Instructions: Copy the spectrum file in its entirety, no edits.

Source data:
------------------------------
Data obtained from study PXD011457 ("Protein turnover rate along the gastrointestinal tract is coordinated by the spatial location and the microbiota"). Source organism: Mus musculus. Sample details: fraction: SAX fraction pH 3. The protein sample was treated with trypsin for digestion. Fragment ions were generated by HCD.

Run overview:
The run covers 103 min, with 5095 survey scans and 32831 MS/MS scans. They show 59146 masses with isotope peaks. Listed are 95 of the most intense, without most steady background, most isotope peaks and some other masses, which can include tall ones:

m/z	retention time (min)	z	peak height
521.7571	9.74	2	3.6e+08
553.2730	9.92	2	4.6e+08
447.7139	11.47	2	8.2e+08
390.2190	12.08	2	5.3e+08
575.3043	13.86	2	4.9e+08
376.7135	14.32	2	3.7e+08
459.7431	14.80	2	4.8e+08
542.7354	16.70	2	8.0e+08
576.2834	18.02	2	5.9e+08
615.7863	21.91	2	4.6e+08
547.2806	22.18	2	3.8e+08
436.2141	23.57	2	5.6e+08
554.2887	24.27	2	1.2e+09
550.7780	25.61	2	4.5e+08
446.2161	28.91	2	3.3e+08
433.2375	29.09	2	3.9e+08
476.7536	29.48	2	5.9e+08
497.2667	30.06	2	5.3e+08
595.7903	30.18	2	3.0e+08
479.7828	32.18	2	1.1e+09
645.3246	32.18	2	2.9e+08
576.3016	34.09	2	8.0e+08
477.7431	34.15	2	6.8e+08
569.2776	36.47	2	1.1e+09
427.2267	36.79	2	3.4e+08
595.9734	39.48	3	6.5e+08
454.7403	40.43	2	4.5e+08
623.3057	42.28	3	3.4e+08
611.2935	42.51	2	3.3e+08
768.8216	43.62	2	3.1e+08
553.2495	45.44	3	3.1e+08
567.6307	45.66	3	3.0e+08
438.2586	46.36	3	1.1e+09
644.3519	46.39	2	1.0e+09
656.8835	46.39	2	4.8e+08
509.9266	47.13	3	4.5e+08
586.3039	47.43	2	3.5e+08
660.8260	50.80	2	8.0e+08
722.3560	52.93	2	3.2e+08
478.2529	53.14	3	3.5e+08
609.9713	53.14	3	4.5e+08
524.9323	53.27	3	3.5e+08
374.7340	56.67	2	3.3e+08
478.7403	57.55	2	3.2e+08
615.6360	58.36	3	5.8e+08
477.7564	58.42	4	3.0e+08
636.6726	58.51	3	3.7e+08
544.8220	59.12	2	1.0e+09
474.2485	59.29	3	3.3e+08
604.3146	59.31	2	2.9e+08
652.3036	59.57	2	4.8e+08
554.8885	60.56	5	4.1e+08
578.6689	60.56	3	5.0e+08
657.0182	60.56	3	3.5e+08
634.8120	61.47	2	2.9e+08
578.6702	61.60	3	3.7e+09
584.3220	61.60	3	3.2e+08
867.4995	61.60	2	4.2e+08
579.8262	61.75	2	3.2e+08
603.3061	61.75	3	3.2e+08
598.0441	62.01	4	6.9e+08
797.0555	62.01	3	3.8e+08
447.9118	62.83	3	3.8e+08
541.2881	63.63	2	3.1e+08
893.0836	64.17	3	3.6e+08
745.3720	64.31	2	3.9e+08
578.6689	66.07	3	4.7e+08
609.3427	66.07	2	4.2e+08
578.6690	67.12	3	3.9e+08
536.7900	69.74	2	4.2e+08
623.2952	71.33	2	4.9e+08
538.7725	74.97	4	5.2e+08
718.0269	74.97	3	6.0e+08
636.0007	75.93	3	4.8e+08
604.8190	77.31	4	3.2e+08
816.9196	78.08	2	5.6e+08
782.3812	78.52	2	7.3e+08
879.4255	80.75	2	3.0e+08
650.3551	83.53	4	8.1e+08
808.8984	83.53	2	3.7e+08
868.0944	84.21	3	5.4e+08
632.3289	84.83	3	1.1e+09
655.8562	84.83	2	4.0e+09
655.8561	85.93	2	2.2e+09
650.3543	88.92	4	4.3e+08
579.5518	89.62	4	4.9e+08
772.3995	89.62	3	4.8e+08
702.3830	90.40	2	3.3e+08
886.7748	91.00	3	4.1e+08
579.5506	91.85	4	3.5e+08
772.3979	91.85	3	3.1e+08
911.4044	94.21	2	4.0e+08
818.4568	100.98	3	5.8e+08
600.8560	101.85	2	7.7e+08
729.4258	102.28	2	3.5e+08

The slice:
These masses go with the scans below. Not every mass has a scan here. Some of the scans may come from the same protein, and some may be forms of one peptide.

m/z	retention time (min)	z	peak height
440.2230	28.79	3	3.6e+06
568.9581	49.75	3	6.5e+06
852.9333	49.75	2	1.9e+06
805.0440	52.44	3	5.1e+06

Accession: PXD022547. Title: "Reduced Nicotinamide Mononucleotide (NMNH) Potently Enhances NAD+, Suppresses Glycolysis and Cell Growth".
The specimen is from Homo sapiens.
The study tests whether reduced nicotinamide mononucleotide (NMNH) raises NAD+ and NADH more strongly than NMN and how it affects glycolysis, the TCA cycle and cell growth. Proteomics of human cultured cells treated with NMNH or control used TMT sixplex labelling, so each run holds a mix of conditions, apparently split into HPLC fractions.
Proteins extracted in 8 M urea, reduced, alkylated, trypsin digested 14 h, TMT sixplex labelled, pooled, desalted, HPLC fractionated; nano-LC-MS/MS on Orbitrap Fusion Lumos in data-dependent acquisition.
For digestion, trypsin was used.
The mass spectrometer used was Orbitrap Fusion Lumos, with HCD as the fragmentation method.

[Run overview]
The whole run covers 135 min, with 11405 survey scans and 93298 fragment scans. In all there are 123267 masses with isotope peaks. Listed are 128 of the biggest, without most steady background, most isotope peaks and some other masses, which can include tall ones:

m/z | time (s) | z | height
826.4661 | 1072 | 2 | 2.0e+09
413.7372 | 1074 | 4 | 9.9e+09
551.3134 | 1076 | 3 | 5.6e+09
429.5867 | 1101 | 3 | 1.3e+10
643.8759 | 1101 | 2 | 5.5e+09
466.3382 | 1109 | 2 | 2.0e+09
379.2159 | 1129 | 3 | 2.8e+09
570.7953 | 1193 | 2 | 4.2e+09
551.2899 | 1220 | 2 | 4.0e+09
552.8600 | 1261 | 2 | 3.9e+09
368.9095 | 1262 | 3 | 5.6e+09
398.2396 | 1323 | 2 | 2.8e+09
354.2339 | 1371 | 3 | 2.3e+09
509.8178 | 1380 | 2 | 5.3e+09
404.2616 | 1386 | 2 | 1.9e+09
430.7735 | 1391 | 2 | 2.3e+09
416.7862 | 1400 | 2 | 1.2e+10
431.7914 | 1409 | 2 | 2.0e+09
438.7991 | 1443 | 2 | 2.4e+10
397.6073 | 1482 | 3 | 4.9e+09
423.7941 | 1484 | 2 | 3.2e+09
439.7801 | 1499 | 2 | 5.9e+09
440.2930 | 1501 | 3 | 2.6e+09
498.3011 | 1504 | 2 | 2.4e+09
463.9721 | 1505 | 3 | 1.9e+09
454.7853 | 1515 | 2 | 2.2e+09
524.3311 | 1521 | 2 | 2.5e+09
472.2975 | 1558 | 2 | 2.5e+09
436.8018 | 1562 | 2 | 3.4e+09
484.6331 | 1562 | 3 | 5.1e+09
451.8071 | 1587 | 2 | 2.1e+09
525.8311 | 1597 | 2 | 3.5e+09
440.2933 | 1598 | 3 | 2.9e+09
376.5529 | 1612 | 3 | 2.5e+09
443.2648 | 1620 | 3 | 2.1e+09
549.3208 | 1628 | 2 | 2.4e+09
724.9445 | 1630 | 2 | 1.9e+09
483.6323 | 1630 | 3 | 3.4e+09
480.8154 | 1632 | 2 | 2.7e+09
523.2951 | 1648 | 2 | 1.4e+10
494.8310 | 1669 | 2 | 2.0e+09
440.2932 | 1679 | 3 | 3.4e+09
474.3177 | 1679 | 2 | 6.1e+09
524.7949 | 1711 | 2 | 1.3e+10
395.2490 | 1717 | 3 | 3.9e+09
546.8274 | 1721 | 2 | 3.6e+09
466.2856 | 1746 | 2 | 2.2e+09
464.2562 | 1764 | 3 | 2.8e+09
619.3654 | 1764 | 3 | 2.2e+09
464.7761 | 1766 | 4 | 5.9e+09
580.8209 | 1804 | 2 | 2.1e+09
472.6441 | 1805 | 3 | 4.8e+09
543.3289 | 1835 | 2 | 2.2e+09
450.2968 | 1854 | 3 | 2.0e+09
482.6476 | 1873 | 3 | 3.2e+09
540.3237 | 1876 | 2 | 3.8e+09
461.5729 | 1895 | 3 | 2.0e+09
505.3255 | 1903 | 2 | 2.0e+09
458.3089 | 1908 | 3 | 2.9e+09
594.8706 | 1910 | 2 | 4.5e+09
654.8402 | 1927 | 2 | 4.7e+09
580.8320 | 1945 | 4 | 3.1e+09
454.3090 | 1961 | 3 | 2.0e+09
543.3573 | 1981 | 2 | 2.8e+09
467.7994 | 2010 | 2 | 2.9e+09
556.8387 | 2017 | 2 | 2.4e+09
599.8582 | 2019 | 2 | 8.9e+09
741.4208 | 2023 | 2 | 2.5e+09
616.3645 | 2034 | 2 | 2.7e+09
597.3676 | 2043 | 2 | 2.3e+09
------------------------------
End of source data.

Data obtained from study PXD011457 ("Protein turnover rate along the gastrointestinal tract is coordinated by the spatial location and the microbiota"). Source organism: Mus musculus. Sample details: fraction: SAX fraction pH 3. The protein sample was treated with trypsin for digestion. Fragment ions were generated by HCD.

Run overview:
The run covers 103 min, with 5095 survey scans and 32831 MS/MS scans. They show 59146 masses with isotope peaks. Listed are 95 of the most intense, without most steady background, most isotope peaks and some other masses, which can include tall ones:

m/z	retention time (min)	z	peak height
521.7571	9.74	2	3.6e+08
553.2730	9.92	2	4.6e+08
447.7139	11.47	2	8.2e+08
390.2190	12.08	2	5.3e+08
575.3043	13.86	2	4.9e+08
376.7135	14.32	2	3.7e+08
459.7431	14.80	2	4.8e+08
542.7354	16.70	2	8.0e+08
576.2834	18.02	2	5.9e+08
615.7863	21.91	2	4.6e+08
547.2806	22.18	2	3.8e+08
436.2141	23.57	2	5.6e+08
554.2887	24.27	2	1.2e+09
550.7780	25.61	2	4.5e+08
446.2161	28.91	2	3.3e+08
433.2375	29.09	2	3.9e+08
476.7536	29.48	2	5.9e+08
497.2667	30.06	2	5.3e+08
595.7903	30.18	2	3.0e+08
479.7828	32.18	2	1.1e+09
645.3246	32.18	2	2.9e+08
576.3016	34.09	2	8.0e+08
477.7431	34.15	2	6.8e+08
569.2776	36.47	2	1.1e+09
427.2267	36.79	2	3.4e+08
595.9734	39.48	3	6.5e+08
454.7403	40.43	2	4.5e+08
623.3057	42.28	3	3.4e+08
611.2935	42.51	2	3.3e+08
768.8216	43.62	2	3.1e+08
553.2495	45.44	3	3.1e+08
567.6307	45.66	3	3.0e+08
438.2586	46.36	3	1.1e+09
644.3519	46.39	2	1.0e+09
656.8835	46.39	2	4.8e+08
509.9266	47.13	3	4.5e+08
586.3039	47.43	2	3.5e+08
660.8260	50.80	2	8.0e+08
722.3560	52.93	2	3.2e+08
478.2529	53.14	3	3.5e+08
609.9713	53.14	3	4.5e+08
524.9323	53.27	3	3.5e+08
374.7340	56.67	2	3.3e+08
478.7403	57.55	2	3.2e+08
615.6360	58.36	3	5.8e+08
477.7564	58.42	4	3.0e+08
636.6726	58.51	3	3.7e+08
544.8220	59.12	2	1.0e+09
474.2485	59.29	3	3.3e+08
604.3146	59.31	2	2.9e+08
652.3036	59.57	2	4.8e+08
554.8885	60.56	5	4.1e+08
578.6689	60.56	3	5.0e+08
657.0182	60.56	3	3.5e+08
634.8120	61.47	2	2.9e+08
578.6702	61.60	3	3.7e+09
584.3220	61.60	3	3.2e+08
867.4995	61.60	2	4.2e+08
579.8262	61.75	2	3.2e+08
603.3061	61.75	3	3.2e+08
598.0441	62.01	4	6.9e+08
797.0555	62.01	3	3.8e+08
447.9118	62.83	3	3.8e+08
541.2881	63.63	2	3.1e+08
893.0836	64.17	3	3.6e+08
745.3720	64.31	2	3.9e+08
578.6689	66.07	3	4.7e+08
609.3427	66.07	2	4.2e+08
578.6690	67.12	3	3.9e+08
536.7900	69.74	2	4.2e+08
623.2952	71.33	2	4.9e+08
538.7725	74.97	4	5.2e+08
718.0269	74.97	3	6.0e+08
636.0007	75.93	3	4.8e+08
604.8190	77.31	4	3.2e+08
816.9196	78.08	2	5.6e+08
782.3812	78.52	2	7.3e+08
879.4255	80.75	2	3.0e+08
650.3551	83.53	4	8.1e+08
808.8984	83.53	2	3.7e+08
868.0944	84.21	3	5.4e+08
632.3289	84.83	3	1.1e+09
655.8562	84.83	2	4.0e+09
655.8561	85.93	2	2.2e+09
650.3543	88.92	4	4.3e+08
579.5518	89.62	4	4.9e+08
772.3995	89.62	3	4.8e+08
702.3830	90.40	2	3.3e+08
886.7748	91.00	3	4.1e+08
579.5506	91.85	4	3.5e+08
772.3979	91.85	3	3.1e+08
911.4044	94.21	2	4.0e+08
818.4568	100.98	3	5.8e+08
600.8560	101.85	2	7.7e+08
729.4258	102.28	2	3.5e+08

The slice:
These masses go with the scans below. Not every mass has a scan here. Some of the scans may come from the same protein, and some may be forms of one peptide.

m/z	retention time (min)	z	peak height
440.2230	28.79	3	3.6e+06
568.9581	49.75	3	6.5e+06
852.9333	49.75	2	1.9e+06
805.0440	52.44	3	5.1e+06

Accession: PXD022547. Title: "Reduced Nicotinamide Mononucleotide (NMNH) Potently Enhances NAD+, Suppresses Glycolysis and Cell Growth".
The specimen is from Homo sapiens.
The study tests whether reduced nicotinamide mononucleotide (NMNH) raises NAD+ and NADH more strongly than NMN and how it affects glycolysis, the TCA cycle and cell growth. Proteomics of human cultured cells treated with NMNH or control used TMT sixplex labelling, so each run holds a mix of conditions, apparently split into HPLC fractions.
Proteins extracted in 8 M urea, reduced, alkylated, trypsin digested 14 h, TMT sixplex labelled, pooled, desalted, HPLC fractionated; nano-LC-MS/MS on Orbitrap Fusion Lumos in data-dependent acquisition.
For digestion, trypsin was used.
The mass spectrometer used was Orbitrap Fusion Lumos, with HCD as the fragmentation method.

[Run overview]
The whole run covers 135 min, with 11405 survey scans and 93298 fragment scans. In all there are 123267 masses with isotope peaks. Listed are 128 of the biggest, without most steady background, most isotope peaks and some other masses, which can include tall ones:

m/z | time (s) | z | height
826.4661 | 1072 | 2 | 2.0e+09
413.7372 | 1074 | 4 | 9.9e+09
551.3134 | 1076 | 3 | 5.6e+09
429.5867 | 1101 | 3 | 1.3e+10
643.8759 | 1101 | 2 | 5.5e+09
466.3382 | 1109 | 2 | 2.0e+09
379.2159 | 1129 | 3 | 2.8e+09
570.7953 | 1193 | 2 | 4.2e+09
551.2899 | 1220 | 2 | 4.0e+09
552.8600 | 1261 | 2 | 3.9e+09
368.9095 | 1262 | 3 | 5.6e+09
398.2396 | 1323 | 2 | 2.8e+09
354.2339 | 1371 | 3 | 2.3e+09
509.8178 | 1380 | 2 | 5.3e+09
404.2616 | 1386 | 2 | 1.9e+09
430.7735 | 1391 | 2 | 2.3e+09
416.7862 | 1400 | 2 | 1.2e+10
431.7914 | 1409 | 2 | 2.0e+09
438.7991 | 1443 | 2 | 2.4e+10
397.6073 | 1482 | 3 | 4.9e+09
423.7941 | 1484 | 2 | 3.2e+09
439.7801 | 1499 | 2 | 5.9e+09
440.2930 | 1501 | 3 | 2.6e+09
498.3011 | 1504 | 2 | 2.4e+09
463.9721 | 1505 | 3 | 1.9e+09
454.7853 | 1515 | 2 | 2.2e+09
524.3311 | 1521 | 2 | 2.5e+09
472.2975 | 1558 | 2 | 2.5e+09
436.8018 | 1562 | 2 | 3.4e+09
484.6331 | 1562 | 3 | 5.1e+09
451.8071 | 1587 | 2 | 2.1e+09
525.8311 | 1597 | 2 | 3.5e+09
440.2933 | 1598 | 3 | 2.9e+09
376.5529 | 1612 | 3 | 2.5e+09
443.2648 | 1620 | 3 | 2.1e+09
549.3208 | 1628 | 2 | 2.4e+09
724.9445 | 1630 | 2 | 1.9e+09
483.6323 | 1630 | 3 | 3.4e+09
480.8154 | 1632 | 2 | 2.7e+09
523.2951 | 1648 | 2 | 1.4e+10
494.8310 | 1669 | 2 | 2.0e+09
440.2932 | 1679 | 3 | 3.4e+09
474.3177 | 1679 | 2 | 6.1e+09
524.7949 | 1711 | 2 | 1.3e+10
395.2490 | 1717 | 3 | 3.9e+09
546.8274 | 1721 | 2 | 3.6e+09
466.2856 | 1746 | 2 | 2.2e+09
464.2562 | 1764 | 3 | 2.8e+09
619.3654 | 1764 | 3 | 2.2e+09
464.7761 | 1766 | 4 | 5.9e+09
580.8209 | 1804 | 2 | 2.1e+09
472.6441 | 1805 | 3 | 4.8e+09
543.3289 | 1835 | 2 | 2.2e+09
450.2968 | 1854 | 3 | 2.0e+09
482.6476 | 1873 | 3 | 3.2e+09
540.3237 | 1876 | 2 | 3.8e+09
461.5729 | 1895 | 3 | 2.0e+09
505.3255 | 1903 | 2 | 2.0e+09
458.3089 | 1908 | 3 | 2.9e+09
594.8706 | 1910 | 2 | 4.5e+09
654.8402 | 1927 | 2 | 4.7e+09
580.8320 | 1945 | 4 | 3.1e+09
454.3090 | 1961 | 3 | 2.0e+09
543.3573 | 1981 | 2 | 2.8e+09
467.7994 | 2010 | 2 | 2.9e+09
556.8387 | 2017 | 2 | 2.4e+09
599.8582 | 2019 | 2 | 8.9e+09
741.4208 | 2023 | 2 | 2.5e+09
616.3645 | 2034 | 2 | 2.7e+09
597.3676 | 2043 | 2 | 2.3e+09